One of the features of our Buddy Guard Kid Safe app is ad blocking. We’re of two minds about this feature as predominantly most media on the Internet utilises an Ad funding model. Google’s Global Net Advertising revenue in 2015 was $51.81B USD. In 2015 Facebook generated $17.08 billion USD in ad revenues. So clearly advertising is important, but we build products that make the web a better place for broadband users, so those users opinion is what matters most to us.
The motivations behind ad blocking are varied. Surprisingly, according to GWI, privacy concerns are not a major driving force behind the use of ad blocking technology. Although internet users who implement ad-blockers are slightly more likely than the average internet user to express privacy and data-related worries, just 30% of the people who are blocking ads do so because of concerns about privacy. Only 25% dislike ads which are served up based on their personal browsing history. It’s not that these privacy concerns are unimportant, it’s just that there are bigger issues for advertisers to consider.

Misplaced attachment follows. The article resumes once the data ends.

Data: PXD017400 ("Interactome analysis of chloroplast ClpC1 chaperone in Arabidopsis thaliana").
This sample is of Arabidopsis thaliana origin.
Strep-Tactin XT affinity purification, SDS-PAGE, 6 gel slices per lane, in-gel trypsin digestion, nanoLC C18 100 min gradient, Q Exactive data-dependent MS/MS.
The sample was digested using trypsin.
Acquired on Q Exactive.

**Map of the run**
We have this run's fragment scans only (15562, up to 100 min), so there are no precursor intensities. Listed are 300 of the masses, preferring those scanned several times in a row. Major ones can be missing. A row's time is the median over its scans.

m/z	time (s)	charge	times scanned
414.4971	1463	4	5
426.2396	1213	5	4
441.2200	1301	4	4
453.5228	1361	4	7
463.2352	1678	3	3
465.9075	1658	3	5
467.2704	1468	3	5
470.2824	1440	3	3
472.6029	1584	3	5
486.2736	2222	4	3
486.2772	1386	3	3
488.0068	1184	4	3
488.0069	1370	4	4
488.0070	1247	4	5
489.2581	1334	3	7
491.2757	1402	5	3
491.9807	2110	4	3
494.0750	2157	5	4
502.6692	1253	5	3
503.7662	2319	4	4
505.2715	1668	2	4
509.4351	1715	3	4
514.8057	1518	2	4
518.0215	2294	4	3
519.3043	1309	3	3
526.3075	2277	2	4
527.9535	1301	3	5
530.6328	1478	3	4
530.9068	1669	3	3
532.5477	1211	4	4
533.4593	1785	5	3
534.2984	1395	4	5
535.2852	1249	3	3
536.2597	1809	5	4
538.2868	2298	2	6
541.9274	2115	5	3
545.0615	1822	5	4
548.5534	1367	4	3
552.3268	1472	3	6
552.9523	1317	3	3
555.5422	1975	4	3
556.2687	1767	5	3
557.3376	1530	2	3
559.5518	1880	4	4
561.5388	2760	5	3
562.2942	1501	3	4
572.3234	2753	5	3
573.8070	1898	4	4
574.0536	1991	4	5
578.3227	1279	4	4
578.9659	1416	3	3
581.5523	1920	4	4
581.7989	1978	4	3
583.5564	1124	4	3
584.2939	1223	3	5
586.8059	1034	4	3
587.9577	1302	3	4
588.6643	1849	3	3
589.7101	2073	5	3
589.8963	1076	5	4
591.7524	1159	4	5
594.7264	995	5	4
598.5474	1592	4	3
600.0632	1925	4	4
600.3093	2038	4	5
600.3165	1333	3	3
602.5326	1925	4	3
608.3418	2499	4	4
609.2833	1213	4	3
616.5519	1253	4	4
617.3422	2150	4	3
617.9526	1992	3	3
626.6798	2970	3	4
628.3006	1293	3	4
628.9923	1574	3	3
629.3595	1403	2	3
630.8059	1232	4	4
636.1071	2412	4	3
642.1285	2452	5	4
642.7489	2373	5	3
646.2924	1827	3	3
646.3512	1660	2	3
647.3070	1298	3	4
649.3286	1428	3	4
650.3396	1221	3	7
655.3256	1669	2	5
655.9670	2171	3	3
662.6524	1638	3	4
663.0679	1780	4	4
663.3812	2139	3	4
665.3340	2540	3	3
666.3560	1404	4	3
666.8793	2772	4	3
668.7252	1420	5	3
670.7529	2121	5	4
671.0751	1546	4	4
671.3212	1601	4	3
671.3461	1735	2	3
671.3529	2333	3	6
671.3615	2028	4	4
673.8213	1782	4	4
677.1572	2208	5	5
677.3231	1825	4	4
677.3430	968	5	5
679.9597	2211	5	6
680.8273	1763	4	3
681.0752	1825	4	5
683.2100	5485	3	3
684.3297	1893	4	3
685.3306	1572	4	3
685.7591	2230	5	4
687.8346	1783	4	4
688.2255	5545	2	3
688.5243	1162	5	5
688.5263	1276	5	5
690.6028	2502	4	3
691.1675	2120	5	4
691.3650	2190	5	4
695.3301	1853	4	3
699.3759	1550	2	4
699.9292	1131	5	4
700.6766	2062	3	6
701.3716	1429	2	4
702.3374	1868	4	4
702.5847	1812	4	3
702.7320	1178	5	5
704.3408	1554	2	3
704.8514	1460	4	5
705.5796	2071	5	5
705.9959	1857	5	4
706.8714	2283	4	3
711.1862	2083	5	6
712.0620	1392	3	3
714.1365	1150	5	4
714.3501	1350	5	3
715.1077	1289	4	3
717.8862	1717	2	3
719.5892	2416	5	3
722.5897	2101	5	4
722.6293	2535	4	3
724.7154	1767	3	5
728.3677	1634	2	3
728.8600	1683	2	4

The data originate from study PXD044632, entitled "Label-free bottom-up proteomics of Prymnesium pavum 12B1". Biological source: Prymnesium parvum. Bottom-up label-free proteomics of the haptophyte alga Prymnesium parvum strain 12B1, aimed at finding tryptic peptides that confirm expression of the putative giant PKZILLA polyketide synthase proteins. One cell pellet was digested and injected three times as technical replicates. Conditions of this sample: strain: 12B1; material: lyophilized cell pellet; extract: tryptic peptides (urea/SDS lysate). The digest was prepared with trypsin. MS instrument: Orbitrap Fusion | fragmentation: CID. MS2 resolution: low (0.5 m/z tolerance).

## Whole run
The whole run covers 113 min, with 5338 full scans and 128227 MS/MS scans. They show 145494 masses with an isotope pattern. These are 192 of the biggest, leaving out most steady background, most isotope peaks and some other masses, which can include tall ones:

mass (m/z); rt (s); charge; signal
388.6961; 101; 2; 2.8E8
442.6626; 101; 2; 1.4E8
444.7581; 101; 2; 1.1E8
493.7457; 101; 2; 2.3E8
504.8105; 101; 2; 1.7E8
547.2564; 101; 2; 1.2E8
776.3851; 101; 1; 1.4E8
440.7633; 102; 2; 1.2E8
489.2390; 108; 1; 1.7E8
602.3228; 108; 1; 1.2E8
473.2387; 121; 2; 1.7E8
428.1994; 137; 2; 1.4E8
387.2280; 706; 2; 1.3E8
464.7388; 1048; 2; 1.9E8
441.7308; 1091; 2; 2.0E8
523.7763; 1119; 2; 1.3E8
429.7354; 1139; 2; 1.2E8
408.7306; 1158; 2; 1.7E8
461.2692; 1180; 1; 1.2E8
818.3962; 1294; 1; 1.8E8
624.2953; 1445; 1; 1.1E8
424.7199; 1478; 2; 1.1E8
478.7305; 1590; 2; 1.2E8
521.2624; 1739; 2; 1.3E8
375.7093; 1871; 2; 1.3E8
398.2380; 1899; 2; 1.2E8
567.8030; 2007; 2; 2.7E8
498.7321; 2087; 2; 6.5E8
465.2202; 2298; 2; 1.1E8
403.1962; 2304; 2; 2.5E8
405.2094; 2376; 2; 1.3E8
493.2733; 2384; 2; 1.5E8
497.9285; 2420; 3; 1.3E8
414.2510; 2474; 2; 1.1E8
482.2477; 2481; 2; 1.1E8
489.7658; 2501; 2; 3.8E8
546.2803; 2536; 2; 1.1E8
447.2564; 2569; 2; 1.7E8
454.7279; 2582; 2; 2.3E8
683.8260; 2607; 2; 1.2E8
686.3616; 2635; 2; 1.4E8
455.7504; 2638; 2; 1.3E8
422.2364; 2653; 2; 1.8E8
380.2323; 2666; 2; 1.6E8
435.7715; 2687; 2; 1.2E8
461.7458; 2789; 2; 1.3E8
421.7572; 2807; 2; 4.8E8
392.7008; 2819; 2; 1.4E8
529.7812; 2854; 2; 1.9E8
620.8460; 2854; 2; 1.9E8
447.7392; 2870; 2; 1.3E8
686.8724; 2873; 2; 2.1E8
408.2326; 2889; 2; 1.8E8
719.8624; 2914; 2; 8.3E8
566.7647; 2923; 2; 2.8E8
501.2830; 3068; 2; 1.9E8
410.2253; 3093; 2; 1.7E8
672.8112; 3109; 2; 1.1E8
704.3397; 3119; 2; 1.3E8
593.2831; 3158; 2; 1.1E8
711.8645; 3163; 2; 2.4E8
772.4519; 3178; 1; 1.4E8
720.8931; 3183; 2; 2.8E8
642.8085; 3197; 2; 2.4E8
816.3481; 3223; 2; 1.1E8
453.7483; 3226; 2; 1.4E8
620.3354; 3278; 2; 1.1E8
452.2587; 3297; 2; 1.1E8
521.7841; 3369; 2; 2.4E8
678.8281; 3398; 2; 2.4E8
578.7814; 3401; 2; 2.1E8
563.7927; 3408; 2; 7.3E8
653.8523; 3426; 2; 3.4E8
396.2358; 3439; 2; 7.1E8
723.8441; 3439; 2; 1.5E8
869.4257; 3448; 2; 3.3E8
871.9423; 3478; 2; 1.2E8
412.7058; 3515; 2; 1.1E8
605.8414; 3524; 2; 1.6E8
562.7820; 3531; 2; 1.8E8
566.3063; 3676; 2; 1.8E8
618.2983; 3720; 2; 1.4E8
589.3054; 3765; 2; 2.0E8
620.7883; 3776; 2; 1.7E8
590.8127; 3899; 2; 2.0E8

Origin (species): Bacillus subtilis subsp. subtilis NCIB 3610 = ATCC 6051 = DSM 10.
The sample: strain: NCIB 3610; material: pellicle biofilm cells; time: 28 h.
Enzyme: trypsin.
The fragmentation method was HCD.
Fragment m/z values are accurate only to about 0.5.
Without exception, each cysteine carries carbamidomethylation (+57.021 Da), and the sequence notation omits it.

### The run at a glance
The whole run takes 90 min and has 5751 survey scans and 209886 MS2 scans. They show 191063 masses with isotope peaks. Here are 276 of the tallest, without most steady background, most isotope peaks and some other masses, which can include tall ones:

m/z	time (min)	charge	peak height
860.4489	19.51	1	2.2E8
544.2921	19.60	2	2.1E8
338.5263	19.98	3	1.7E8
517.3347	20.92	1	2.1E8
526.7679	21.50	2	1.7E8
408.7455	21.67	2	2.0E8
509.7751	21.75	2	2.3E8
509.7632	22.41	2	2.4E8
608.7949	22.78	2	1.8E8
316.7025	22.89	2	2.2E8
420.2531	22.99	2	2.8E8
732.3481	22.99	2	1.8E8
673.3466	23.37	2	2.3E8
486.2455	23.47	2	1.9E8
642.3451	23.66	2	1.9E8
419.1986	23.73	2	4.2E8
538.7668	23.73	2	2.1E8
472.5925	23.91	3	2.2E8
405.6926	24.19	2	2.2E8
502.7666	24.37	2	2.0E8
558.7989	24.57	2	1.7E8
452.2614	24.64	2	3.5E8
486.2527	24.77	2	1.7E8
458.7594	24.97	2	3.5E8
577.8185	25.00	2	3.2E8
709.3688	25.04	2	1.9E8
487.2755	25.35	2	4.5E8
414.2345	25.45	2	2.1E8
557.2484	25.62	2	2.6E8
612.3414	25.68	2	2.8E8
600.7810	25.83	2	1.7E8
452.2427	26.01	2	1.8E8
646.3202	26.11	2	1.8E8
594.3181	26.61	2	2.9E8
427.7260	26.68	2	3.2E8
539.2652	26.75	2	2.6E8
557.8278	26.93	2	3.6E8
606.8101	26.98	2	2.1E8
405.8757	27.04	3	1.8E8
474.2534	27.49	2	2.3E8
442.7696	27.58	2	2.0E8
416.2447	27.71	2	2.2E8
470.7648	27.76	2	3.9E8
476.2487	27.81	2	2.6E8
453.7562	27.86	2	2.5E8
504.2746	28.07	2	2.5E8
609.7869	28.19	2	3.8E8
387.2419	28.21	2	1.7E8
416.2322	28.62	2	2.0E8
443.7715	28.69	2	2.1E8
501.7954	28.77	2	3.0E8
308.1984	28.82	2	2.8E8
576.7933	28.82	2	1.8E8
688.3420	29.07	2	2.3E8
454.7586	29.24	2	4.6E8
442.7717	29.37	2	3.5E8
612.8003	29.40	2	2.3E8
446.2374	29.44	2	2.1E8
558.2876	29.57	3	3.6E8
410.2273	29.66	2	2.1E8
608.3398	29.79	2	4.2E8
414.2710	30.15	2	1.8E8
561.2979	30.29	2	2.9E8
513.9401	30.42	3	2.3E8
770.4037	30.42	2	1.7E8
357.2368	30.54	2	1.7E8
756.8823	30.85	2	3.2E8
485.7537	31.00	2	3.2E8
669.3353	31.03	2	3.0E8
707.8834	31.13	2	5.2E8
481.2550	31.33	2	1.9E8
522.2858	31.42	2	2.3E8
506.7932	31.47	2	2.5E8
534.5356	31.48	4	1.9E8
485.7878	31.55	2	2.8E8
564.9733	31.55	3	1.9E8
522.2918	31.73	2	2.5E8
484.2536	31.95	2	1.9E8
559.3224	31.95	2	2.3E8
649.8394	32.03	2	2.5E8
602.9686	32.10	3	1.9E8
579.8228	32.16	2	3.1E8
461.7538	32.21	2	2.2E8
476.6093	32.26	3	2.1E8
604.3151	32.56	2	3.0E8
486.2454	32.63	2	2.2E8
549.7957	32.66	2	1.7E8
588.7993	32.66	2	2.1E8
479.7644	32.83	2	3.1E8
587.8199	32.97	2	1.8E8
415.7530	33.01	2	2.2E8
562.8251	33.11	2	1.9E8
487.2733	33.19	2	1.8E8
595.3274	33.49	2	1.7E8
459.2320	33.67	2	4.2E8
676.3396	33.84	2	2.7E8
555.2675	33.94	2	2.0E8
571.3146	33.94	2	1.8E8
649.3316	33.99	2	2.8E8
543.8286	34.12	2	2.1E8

According to GWI’s finding key issues here “is that no matter the gender, age or income of the person, or the part of the world in which they live, they are most likely to be blocking ads because they feel that too many of them are annoying or irrelevant and because they believe there are too many ads on the internet.”
Until there is better control over the quantity and quality of advertising, and the user experience is prioritised over the quantity of ads served through personalisation, then people are still going to block ads on desktop and on mobile devices.
Traditionally the thinking is that mobile ad blocking is being enabled by users looking to reduce data spend or improve battery life and to improve the speed of their internet browsing – this isn’t the case. While these issues are important, especially in the emerging mobile markets, only a third of users have these concerns. It’s clear from the GWI research that mobile ad-blocker users are primarily driven by advertising overload.
Desktop blocking is an established behavior across all parts of the world, but GWI says that it’s North America that has the highest rates for desktop blocking. It’s in the APAC where savvy mobile users lead the way for mobile ad-blocking – with a rate nearly twice as high when compared to the uptake of Europe, the US & Canada.
The majority of mobile ad blocking occurs via a browser plug-in but if more if more carriers decide to adopt network level Value Added services like Buddy Guard and which make ad-blocking a simple to implement option we can only predict that end users will choose this option to enhance their online experience on their mobile device.